After 10 years, 266 appearances and five major honours at Manchester City, it would appear that Joe Hart’s fractious relationship with superstar manager Pep Guardiola will force the goalkeeper out of the club.
Much is made of Guardiola’s philosophy; a high energy, pressing style in defence that demands dominating levels of possession in attack. He also expects unflinching professionalism and peak levels of fitness.
One crucial element of Pep’s vision is a keeper with good distribution, a trait that the increasingly error-prone Hart lacks.
Football’s history is littered with stellar names falling by the wayside following a big managerial appointment. Pep’s made a habit of it; most famously casting off Ballon d’Or winner Ronaldinho for his playboy lifestyle after taking over at Barcelona in 2008.
The importance of culture is obviously applicable to the workplace; be it a small start-up or a giant of commerce, a direction and value system is prevalent in the vast majority of offices. In the words of Mark Zuckerberg, “having a clear direction on what you are trying to do and bringing in great people who can execute the stuff – then you can do pretty well.”
But how important is a manager’s philosophy to a club that is striving to become a mainstay at the very top of the global game?
Pete Lowe, former head of development at City, and now leadership consultant and director at First Team Ltd said: “Club philosophy is critical. It brings clarity to an organisation’s vision and its beliefs. A philosophy is ultimately greater than any individuals within it. It’s important that team members buy into the culture and vision.”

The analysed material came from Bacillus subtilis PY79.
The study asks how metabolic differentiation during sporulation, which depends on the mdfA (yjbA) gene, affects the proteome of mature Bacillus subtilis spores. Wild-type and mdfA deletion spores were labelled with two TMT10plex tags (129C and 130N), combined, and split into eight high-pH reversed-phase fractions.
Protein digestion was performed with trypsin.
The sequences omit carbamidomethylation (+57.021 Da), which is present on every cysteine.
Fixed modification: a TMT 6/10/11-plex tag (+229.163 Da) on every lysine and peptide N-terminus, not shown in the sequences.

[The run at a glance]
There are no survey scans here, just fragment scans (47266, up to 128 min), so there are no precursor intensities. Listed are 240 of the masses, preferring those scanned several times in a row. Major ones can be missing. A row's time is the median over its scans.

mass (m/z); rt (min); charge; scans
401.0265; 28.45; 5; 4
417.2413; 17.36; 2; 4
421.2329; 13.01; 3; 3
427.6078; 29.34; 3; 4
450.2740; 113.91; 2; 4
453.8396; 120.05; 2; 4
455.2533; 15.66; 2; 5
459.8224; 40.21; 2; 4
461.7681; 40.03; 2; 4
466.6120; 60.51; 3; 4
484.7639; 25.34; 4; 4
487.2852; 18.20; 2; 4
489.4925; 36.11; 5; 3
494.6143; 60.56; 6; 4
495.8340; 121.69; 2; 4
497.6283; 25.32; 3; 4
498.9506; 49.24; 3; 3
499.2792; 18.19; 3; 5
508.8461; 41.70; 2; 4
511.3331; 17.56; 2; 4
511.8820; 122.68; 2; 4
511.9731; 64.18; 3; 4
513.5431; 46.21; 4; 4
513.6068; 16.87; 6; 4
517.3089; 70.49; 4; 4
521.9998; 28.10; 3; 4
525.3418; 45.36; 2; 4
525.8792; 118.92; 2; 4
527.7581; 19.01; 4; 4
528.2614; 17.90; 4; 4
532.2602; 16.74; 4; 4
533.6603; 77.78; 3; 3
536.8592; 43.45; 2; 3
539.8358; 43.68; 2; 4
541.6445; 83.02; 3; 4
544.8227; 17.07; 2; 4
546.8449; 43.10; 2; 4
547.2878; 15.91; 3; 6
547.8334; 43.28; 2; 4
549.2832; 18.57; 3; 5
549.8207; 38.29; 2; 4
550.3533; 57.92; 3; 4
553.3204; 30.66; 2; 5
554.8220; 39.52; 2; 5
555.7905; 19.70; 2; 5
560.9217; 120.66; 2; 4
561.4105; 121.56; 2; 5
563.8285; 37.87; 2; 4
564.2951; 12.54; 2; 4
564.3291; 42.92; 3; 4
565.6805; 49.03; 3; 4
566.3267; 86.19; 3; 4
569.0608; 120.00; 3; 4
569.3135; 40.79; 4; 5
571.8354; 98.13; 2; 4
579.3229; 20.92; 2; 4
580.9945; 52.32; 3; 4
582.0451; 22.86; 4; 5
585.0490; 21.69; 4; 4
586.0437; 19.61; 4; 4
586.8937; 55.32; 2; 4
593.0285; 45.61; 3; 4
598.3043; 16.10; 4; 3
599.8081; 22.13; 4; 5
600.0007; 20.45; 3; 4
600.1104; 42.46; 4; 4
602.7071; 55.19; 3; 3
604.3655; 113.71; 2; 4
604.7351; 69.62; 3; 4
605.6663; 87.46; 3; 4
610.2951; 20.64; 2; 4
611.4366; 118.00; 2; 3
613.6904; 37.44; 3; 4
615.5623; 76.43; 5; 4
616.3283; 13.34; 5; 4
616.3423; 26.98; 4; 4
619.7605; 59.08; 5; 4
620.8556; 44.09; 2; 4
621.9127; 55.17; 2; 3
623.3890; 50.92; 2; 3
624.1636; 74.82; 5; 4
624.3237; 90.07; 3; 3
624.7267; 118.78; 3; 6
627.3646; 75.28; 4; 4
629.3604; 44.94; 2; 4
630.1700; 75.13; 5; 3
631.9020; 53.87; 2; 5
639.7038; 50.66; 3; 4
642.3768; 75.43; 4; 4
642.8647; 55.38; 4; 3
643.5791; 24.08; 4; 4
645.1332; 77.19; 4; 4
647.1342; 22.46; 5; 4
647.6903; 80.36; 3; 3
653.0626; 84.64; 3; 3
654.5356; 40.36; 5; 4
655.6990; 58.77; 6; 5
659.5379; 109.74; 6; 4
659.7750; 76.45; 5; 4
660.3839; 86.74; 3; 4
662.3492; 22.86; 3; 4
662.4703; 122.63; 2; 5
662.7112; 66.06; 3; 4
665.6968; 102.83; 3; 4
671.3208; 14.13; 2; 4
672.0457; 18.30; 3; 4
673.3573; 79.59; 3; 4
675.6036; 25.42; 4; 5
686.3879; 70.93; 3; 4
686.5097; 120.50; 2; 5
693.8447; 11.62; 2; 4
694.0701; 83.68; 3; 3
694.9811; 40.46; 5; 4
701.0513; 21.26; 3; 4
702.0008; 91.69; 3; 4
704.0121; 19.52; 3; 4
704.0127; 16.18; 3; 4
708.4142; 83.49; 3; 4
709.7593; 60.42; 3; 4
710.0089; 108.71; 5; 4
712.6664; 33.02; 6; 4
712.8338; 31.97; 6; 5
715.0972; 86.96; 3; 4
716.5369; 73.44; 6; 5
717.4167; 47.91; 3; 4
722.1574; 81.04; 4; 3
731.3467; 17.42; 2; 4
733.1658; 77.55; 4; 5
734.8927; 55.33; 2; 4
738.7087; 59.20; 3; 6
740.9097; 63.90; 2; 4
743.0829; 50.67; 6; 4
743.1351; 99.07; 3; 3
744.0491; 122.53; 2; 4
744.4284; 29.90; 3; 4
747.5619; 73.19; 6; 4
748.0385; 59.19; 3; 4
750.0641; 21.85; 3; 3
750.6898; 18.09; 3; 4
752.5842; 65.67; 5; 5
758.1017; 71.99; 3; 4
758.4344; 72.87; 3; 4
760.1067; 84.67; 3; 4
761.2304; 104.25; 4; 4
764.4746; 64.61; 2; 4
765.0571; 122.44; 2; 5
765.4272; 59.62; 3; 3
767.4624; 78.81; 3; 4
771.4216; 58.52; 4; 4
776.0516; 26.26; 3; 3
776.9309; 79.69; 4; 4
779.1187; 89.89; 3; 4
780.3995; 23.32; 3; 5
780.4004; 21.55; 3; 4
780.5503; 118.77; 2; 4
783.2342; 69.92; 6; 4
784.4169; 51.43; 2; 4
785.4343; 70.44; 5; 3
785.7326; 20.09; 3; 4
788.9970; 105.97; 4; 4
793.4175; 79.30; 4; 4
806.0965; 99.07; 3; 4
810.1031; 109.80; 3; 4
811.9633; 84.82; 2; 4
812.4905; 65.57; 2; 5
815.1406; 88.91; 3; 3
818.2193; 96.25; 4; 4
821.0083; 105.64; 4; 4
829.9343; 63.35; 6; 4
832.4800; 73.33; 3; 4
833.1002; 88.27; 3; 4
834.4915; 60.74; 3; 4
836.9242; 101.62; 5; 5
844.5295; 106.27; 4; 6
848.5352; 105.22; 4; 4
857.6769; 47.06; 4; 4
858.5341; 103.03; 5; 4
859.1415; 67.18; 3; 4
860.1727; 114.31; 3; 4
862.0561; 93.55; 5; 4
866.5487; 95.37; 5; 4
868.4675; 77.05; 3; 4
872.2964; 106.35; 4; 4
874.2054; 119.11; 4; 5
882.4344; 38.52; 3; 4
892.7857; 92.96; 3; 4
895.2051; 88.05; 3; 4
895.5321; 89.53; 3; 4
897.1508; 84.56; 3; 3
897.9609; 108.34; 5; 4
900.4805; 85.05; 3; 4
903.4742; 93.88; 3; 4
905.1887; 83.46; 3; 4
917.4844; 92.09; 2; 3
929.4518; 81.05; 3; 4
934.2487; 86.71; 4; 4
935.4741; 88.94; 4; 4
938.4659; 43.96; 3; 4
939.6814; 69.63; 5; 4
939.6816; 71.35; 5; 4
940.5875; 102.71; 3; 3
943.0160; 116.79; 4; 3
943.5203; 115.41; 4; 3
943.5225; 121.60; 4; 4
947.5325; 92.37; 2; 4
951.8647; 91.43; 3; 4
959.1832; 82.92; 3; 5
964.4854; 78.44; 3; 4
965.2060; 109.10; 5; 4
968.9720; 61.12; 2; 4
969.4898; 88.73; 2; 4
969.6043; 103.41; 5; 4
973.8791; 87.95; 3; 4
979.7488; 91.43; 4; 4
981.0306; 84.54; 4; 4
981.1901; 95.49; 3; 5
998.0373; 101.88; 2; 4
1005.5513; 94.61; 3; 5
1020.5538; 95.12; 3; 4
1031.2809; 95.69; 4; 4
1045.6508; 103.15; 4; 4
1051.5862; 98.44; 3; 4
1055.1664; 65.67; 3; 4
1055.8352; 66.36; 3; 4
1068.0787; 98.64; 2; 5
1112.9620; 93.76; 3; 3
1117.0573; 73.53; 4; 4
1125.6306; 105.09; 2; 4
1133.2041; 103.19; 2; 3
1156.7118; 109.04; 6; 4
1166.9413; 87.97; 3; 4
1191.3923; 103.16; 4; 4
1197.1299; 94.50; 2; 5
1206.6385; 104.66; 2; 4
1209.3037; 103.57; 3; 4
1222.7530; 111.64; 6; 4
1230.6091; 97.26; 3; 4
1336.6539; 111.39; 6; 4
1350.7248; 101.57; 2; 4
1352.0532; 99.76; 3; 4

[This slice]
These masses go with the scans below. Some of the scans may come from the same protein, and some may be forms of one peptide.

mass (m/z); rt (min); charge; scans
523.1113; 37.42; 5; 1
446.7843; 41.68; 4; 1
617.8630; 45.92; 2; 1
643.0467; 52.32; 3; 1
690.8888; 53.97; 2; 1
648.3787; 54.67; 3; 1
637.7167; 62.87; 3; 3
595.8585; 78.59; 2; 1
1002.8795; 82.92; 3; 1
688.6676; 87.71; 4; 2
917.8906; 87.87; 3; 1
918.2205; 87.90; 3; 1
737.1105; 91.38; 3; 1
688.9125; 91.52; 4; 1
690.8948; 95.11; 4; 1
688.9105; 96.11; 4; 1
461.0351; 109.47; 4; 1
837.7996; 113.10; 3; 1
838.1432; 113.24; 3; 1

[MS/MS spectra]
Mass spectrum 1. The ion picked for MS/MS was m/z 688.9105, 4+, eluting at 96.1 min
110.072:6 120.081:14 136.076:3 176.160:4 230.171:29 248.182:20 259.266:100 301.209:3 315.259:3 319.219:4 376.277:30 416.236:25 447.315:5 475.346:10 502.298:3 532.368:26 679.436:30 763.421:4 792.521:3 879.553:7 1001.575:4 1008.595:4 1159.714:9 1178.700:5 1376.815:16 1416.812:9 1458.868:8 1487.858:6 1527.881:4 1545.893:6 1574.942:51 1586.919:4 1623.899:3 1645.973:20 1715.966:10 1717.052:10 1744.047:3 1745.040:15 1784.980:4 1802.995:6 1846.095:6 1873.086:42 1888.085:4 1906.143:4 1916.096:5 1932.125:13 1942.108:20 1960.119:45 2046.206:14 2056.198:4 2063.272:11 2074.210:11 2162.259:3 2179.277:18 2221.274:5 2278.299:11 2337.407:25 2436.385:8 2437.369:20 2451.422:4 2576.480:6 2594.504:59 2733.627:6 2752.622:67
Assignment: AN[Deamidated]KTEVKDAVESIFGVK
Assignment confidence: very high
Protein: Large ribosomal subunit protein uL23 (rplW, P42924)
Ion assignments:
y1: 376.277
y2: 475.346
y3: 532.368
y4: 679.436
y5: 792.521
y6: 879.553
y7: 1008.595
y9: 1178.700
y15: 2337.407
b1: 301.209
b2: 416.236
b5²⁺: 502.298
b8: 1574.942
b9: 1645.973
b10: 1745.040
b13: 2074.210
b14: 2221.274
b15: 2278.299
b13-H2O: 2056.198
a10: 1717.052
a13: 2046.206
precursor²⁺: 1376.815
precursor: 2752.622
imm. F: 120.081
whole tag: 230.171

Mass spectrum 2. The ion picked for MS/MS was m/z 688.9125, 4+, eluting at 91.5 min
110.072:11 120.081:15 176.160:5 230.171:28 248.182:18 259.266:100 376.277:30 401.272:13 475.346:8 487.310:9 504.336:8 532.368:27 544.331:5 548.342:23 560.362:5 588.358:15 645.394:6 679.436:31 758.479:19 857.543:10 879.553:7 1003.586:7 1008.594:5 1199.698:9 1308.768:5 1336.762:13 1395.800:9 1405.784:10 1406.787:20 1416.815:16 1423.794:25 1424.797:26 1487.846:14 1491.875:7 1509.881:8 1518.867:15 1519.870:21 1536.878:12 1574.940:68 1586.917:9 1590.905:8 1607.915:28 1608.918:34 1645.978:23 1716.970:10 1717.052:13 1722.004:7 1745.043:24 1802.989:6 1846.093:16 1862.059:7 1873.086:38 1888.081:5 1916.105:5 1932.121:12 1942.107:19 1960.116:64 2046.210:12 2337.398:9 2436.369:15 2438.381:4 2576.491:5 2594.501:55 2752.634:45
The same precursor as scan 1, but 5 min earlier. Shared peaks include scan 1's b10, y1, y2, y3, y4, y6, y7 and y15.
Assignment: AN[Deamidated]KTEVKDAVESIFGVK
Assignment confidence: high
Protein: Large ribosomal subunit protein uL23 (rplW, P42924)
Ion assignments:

Much like company culture, a player’s willingness to engage in the key tenets and values of a philosophy is paramount to the cohesiveness of a team unit. A disengaged player or employee needs to be given a chance to buy in to the culture.
Lowe commented: “Integrity is paramount when dealing with any inconsistencies with philosophy. A player or employee has the right to be made aware that he or she is out of synch and then be given the opportunity to change. That said, other factors are at play, as offering time to change comes down to a leader's judgement call when the clock is ticking and there's pressure to perform.”
Change can have a residual effect. Alliances within the office or changing room can be formed, with peers potentially taking a stand if the matter is not dealt with in the right way.
Lowe added: “Whether it’s a training room or a boardroom, friendships and alliances are formed and these can have incredible sway. Often it’s not what happens that’s critical, but how it handled as this sets a precedent.”
The wold of football is a volatile one. The financial stakes are high, but the emotional stakes can be even higher. When a player leaves it can fracture a changing room beyond repair. While we may not be able to relate to that, we all know the pain of working with a colleague that doesn’t quite buy-in.